Home Latin America 2004 A tool for digital inclusion – CDMA 450 MHz

A tool for digital inclusion – CDMA 450 MHz

by david.nunes
Luiz Cláudio Rosa Issue: Latin America 2004
Article no.: 7
Topic: A tool for digital inclusion – CDMA 450 MHz
Author: Luiz Cláudio Rosa
Title: Vice-President, Businesses Development for Mobility
Organisation: Lucent Technologies, Brazil
PDF size: 196KB

About author

Luiz Cláudio Rosa is the Vice-President of Businesses Development for Mobility at Lucent Technologies in Brazil. Mr Rosa has been a leader in the effort to position CDMA 450MHz as an important tool for Digital Inclusion and the Universalisation of Broadband Internet Access in Brazil. Before joining Lucent, Luiz Cláudio Rosa worked as an executive for Standard Electric, Teletra do Brasil – currently Alcatel and managed Splice Brazil’s Transmission Development Engineering Division. Mr Rosa is currently serving, having been re-elected, as a director of the board at ABINEE/SINAEES Brazil’s electro-electronic industry association. Mr Rosa is a frequent speaker at seminars and congresses and has often published articles in leading Brazilian and international publications.

Article abstract

Access to knowledge, the key to social and economic development, is considered a fundamental right. Digital exclusion, lack of access to information and technology creates a gap between those who have access and those who do not. The cost of universal access to information and communications can be prohibitive for a country such as Brazil. CDMA 450 technology can reduce the cost of access to voice and broadband data and play an important role in digital, social and economic inclusion.

Full Article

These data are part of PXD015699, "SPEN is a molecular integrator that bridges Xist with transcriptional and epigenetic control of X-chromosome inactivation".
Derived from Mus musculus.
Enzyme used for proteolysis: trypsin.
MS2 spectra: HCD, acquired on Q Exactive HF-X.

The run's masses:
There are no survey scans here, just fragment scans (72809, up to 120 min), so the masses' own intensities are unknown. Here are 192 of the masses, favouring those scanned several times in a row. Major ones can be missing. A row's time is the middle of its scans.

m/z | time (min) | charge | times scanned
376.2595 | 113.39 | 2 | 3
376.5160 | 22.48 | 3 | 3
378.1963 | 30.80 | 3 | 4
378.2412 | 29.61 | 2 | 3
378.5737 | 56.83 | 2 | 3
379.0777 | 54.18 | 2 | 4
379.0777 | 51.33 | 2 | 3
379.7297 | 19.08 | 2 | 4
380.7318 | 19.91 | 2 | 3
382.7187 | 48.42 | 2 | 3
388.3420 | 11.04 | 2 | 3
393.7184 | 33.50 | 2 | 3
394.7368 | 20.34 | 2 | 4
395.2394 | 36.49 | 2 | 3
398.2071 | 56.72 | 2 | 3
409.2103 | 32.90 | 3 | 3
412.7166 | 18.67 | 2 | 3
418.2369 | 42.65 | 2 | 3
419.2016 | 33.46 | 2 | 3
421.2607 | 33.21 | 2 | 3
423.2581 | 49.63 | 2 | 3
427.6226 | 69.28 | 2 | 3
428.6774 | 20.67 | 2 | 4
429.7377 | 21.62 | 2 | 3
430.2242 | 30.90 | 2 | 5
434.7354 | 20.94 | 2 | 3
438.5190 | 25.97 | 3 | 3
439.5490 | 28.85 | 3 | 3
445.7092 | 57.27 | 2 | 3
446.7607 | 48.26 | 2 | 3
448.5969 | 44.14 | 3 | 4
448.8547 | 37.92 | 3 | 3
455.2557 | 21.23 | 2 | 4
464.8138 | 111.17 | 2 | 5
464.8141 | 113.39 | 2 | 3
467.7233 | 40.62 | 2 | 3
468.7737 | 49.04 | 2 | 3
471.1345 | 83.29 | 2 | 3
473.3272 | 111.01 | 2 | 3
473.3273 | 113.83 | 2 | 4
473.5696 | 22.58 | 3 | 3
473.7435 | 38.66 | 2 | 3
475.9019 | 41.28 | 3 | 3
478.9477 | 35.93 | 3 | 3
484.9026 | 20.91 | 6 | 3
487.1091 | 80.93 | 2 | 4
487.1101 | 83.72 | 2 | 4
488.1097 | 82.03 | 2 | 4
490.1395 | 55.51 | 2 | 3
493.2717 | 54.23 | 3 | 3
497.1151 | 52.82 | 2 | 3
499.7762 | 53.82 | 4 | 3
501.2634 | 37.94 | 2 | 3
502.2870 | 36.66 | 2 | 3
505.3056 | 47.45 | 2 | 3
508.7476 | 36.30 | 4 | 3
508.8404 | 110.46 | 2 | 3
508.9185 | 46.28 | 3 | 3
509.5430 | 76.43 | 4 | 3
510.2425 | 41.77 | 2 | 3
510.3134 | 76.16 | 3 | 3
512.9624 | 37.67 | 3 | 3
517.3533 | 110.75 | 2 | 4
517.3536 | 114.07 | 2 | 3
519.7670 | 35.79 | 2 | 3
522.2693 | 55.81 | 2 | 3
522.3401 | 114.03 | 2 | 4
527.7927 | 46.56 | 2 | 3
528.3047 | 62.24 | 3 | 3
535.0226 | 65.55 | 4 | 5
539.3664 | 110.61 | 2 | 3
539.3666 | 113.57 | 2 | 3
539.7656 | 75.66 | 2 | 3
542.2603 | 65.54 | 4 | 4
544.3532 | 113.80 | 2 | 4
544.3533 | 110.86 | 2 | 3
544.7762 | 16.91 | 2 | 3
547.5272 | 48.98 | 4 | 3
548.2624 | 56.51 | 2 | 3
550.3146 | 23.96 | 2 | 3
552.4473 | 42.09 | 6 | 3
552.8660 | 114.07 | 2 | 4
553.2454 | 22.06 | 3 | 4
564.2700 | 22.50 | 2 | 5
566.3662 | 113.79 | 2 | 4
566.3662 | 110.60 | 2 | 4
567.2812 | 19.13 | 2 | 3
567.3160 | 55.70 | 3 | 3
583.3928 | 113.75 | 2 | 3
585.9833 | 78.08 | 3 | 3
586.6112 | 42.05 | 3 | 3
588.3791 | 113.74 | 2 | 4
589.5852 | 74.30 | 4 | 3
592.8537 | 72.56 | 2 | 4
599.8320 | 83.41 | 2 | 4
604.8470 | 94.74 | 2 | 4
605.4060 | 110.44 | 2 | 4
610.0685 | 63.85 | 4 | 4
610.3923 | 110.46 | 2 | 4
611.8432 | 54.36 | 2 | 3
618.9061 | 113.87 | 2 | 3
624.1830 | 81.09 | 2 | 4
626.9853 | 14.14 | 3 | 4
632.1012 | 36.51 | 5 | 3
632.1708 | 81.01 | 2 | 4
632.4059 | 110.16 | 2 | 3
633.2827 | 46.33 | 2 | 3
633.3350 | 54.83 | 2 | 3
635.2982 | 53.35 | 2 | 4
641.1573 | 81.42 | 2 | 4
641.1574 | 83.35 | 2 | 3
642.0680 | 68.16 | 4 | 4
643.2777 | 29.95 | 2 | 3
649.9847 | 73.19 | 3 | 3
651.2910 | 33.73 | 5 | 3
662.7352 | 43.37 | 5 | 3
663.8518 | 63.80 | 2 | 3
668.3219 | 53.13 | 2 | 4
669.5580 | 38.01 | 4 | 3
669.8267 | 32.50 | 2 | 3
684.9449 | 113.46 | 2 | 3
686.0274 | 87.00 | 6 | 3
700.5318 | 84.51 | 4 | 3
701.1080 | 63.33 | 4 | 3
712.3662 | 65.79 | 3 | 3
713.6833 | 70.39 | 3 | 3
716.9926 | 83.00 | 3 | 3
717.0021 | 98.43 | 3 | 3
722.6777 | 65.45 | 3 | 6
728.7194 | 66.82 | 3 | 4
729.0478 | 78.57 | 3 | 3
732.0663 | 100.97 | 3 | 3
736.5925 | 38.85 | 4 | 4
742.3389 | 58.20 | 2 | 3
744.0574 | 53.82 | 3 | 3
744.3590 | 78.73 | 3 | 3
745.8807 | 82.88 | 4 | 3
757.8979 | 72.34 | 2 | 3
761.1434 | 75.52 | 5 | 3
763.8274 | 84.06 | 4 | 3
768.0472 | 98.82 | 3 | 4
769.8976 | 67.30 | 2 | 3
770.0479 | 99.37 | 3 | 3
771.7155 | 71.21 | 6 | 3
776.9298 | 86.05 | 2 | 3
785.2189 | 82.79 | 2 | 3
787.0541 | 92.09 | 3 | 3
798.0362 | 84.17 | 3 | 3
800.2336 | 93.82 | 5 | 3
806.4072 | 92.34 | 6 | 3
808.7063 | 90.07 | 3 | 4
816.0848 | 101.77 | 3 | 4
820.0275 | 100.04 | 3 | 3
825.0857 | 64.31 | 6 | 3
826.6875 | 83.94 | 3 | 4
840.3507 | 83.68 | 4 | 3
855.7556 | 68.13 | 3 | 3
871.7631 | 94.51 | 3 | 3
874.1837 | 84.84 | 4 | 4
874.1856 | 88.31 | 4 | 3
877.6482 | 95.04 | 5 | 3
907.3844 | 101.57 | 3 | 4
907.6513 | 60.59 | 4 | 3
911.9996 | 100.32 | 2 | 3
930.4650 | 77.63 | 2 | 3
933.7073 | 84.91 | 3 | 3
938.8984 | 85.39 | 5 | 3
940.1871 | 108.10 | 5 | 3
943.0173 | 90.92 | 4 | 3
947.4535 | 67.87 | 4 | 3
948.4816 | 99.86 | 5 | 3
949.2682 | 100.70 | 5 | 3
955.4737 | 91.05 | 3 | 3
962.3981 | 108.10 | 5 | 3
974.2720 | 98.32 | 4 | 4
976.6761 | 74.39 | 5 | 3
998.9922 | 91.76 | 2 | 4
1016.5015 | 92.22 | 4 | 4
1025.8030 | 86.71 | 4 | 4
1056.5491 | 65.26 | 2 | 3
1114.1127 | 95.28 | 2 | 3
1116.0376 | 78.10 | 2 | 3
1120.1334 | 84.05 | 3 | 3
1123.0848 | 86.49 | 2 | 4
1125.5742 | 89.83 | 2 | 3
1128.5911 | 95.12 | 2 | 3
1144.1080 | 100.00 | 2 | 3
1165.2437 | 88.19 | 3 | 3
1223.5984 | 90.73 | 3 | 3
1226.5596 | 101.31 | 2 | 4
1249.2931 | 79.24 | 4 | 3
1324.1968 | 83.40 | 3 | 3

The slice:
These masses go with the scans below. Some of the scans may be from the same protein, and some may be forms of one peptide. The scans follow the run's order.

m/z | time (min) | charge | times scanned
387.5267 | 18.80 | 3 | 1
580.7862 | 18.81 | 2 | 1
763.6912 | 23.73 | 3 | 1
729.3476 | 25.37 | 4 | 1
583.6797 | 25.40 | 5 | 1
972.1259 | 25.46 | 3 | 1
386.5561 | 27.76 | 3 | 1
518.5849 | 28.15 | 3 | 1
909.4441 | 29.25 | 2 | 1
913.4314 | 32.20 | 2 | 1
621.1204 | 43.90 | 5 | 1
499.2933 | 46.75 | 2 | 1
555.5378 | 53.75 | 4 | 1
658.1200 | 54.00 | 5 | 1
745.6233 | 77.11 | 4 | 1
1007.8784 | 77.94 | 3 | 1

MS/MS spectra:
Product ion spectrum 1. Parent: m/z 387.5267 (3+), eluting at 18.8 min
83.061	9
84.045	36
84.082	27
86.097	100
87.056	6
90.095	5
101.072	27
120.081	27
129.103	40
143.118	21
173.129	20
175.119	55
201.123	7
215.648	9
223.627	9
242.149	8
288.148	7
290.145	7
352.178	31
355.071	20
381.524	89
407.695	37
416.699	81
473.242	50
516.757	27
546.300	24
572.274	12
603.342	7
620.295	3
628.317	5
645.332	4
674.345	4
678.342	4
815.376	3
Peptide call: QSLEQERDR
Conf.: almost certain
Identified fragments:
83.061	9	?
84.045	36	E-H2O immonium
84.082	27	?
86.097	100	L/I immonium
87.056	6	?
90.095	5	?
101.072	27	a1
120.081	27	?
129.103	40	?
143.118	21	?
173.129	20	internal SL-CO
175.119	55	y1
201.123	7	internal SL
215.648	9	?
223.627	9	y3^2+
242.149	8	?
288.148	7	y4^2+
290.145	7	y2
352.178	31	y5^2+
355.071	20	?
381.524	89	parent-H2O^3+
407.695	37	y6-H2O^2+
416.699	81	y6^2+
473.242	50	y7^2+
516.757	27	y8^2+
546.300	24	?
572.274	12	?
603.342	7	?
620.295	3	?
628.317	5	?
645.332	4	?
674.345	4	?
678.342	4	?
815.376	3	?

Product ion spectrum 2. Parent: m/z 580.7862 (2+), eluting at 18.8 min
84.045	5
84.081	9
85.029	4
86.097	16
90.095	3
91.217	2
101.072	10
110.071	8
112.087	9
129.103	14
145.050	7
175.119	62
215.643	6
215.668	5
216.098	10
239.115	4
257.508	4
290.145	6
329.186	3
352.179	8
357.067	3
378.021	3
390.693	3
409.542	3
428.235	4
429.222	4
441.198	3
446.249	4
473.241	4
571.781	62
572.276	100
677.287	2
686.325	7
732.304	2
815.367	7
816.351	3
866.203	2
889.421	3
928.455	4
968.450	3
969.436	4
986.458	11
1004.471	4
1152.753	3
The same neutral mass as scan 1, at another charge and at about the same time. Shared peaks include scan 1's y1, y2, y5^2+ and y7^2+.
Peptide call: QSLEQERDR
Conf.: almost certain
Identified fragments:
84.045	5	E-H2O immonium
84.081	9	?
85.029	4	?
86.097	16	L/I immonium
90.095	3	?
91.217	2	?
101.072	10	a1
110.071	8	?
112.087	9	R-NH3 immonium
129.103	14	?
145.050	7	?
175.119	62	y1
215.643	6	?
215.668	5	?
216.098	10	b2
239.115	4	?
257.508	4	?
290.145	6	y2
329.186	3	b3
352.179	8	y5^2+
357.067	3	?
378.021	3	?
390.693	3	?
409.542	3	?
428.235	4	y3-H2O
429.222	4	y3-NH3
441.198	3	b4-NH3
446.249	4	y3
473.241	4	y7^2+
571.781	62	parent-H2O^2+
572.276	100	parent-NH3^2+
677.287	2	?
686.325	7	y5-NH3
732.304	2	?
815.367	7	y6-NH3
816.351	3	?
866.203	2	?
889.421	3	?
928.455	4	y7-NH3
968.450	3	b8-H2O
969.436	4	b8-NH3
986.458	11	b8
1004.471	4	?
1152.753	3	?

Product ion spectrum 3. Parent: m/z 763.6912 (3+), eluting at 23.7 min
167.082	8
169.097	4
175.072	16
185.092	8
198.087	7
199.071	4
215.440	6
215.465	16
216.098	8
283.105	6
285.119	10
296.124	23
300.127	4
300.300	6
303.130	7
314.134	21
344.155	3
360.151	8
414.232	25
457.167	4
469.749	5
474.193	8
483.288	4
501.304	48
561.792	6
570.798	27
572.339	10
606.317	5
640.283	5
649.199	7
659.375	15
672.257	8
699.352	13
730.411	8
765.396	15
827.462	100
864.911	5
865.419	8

We live in a world where access to knowledge is one of the most valuable and fundamental tools for interpersonal, social and commercial relationships. Digital exclusion, lack of access to information and communication technology such as the Internet, clearly creates a deep gap between those who have and those that do not have access to information. Brazil is a very large country with nearly continental dimensions. Brazil’s communications infrastructure is concentrated in urban regions. This deprives thousands of citizens, cooperatives, rural properties and small companies that do not even have basic telecommunications services at their disposal and relegates them to second place. They are even further away from having broadband access and the knowledge and opportunity this brings; they are on the other side, the wrong side, of the digital divide. Only 13 percent of Brazilian homes have computers, and only nine per cent of these access the Internet. In Brazil’s southeast region, the most developed in the country, only 12 percent of the residences are connected to the network. At public institutions, the signs of digital exclusion are stronger. More than 52 per cent of the country’s elementary schools do not have a telephone line, and 92 per cent of the entire public school system has no access to the Internet. Connection to the Internet makes up only a part of what we call digital inclusion. Digital inclusion is the generic designation given to all the efforts, today, to enable people throughout the world to access the Internet, for both data and voice, so they can participate in the information society and reap the benefits of the global economy. Within this context, each and every one of the technologies that foster the universalisation of broadband access to information is essential. However, the high cost of traditional solutions such as fixed, wired, networks, is one of the factors that makes it impracticable for telecommunications service providers to offer their services in regions distant from the larger regional centres. Code-Division Multiple Access (CDMA) 450 MHz technology, is one of the best alternative solutions from a social, economical and technological point-of-view. The signal coverage is the greatest differential. A single CDMA radio base station operating in the 450 MHz frequency band is capable of reaching points within a 60km radius, covering a region of more than 11,000 square kilometres. More than 80 per cent of Brazil’s districts have a smaller area than this. Since it uses radio access, CDMA 450 technology lets operators economically, cost-effectively, expand the availability of high-speed multimedia voice and data services to regions with low demographic densities. CDMA 450 greatly reduces the investment needed to rollout new services in many regions. Compared to other technologies for digital inclusion, CDMA 450 reduces the service providers’ costs by 50 per cent. Certainly, CDMA 450 is among the best infrastructure options for existing operators and service providers in terms of efficiency, capillarity and capital expense (CAPEX) savings. Networks operating in this, and related, frequency bands make it possible to expand economically wireless broadband services, even to isolated regions, within Brazil’s immense, continental scale, territory. When discussing the universalisation of Internet access, a good many technological and regional questions should be considered. There are several third generation CDMA technologies (UMTS / W-CDMA, CDMA 20001xRTT [153 Kbps transmission] and 1xEV-DO [2.4 Mbps data transmission]) capable of providing high-speed broadband services on a more cost effective basis than can the TDMA or GSM technologies. In several countries with characteristics similar to those in Latin America, these solutions have already provided the local population with a significant advance in accessing high-speed voice and data services, thus enabling them to use e-mail, take advantage ofvideo downloads and gain access to corporate applications. In addition, the higher speed data connections makes it possible to take advantage of distance learning or tele-education programs that provide job training or even high quality university level courses throughout the world. High-speed data access also makes tele-medicine programs possible. Tele-medicine gives local medical and paramedical professionals real-time access to the staff at major medical facilities for advice, consultation, and remote diagnostics. Surgery at a distance, now in its earliest experimental stages at specialised research centres, will one day be possible as well. Among the countries with the greatest potential to grow significantly in the coming years, the so-called BRIC countries – Brazil, Russia, India and China – only Brazil is not yet using CDMA 450 networks to expand its voice and data services. CEPT, the Committee for European Post and Telecommunications, which represents 46 European countries, has recommended the adoption of a 450 MHz frequency including Western Europe, countries such as Portugal, Sweden and Finland. Brazil, and Latin America as a whole, should not be left out of the vanguard working to put an end to the digital gap. The deployment of low frequency CDMA technology in Brazil still awaits the definition of the county’s telecommunications regulatory bodies. However, ANATEL, Brazil’s National Telecommunications Regulatory Agency is now consulting with sector representatives and other interested parties, and is studying how to regulate the use of CDMA 450 in cooperation with other regulatory bodies in Latin America. Proving the technology A pilot trial of Digital Communications Services (SCD) carried out in Brazil’s capital, the Federal District area – Brasília served to corroborate the efficiency of the 450 MHz frequency and demonstrate its wide functionality to provide voice and data services. The trial was carried out with the cooperation and support of ANATEL, Brazil’s telecommunications regulatory agency. The pilot project, which made use of terminals and applications developed in Brazil, captured a signal from a radio base station, or RBS, installed at Santa Maria in the Federal District. To carry out the tests of CDMA 450 MHz technology, a specially equipped travelling bus was built. The bus visited communities outside Brasília, the urban area of the Federal District, and was highly appreciated by the local inhabitants. When the bus arrived in each community, hundreds of people had the opportunity to use and experience the sort of communications made possible by digital technology. For many, it was their first chance to see and use the Internet they had heard so much about through the media. Between April and June 2004, more than 3,000 inhabitants of Brasilia and Federal District’s satellite cities, such as Santa Maria, Candangolândia, Taguatinga and Sobradinho, were able to confirm in practice the benefits of CDMA 450 MHz technology. Many inhabitants of the region, some of them for the first time, had the opportunity to access a variety of the services and applications made available by telecommunications. Rural communities, police station employees, public school students and community computer centres’ students had the opportunity to follow the trial closely. The trial successfully proved the possibility of transmitting signals over distances greater than 60km from the RBS. The trial also confirmed the performance of CDMA450 MHz technology and its potential, in the effort to increase digital inclusion and universalisation of broadband access throughout the country, as a viable infrastructure option. Universal access to broadband in public schools and computer learning centres is one of the most important investments that can be made in education. The digital inclusion of children and young people in the information society is one of the best investments a nation can make in its own future and that of its citizens. The CDMA 450 MHz benefits the population, the government, and the concessionaires of fixed and mobile services, which can economically expand their existing networks to cover areas currently excluded. Today, each telecommunications network is linked to a specific provider. In regions where there are several operating companies, we now have parallel, duplicated, network infrastructures serving the same population. What is being proposed, to turn round this scenario and facilitate the universalisation of access to the Internet, is to consolidate these separate facilities into a single shared network, capable of carrying the traffic and services of several different operators. When a number of service providers can use a common infrastructure, it reduces the cost of servicing the operator’s clients, and the cost of reaching new clients – even the most remote ones. Instead of endangering competition between operators, it enhances it, since operators must provide better, more innovative, services to compete effectively. The CDMA 450 MHz project has brought together local partners, Brazilian-made products and locally developed content to provide fast, easy, cost-effective implementation. CDMA 450 is a solution that ably meets Brazil’s infrastructure requirements for broadband access. It can help put the government’s plans for digital inclusion, and for social and economic development, into practice. CDMA 450 MHz solution is an efficient, low cost, way to expand the capillarity of existing networks, facilitate the adoption of broadband and third generation (3G) services and enable providers to extend communications services to remote sparsely populated regions. By providing modern, efficient voice and data services to individuals, communities, businesses and government it can be a powerful tool for digital inclusion and economic and social growth.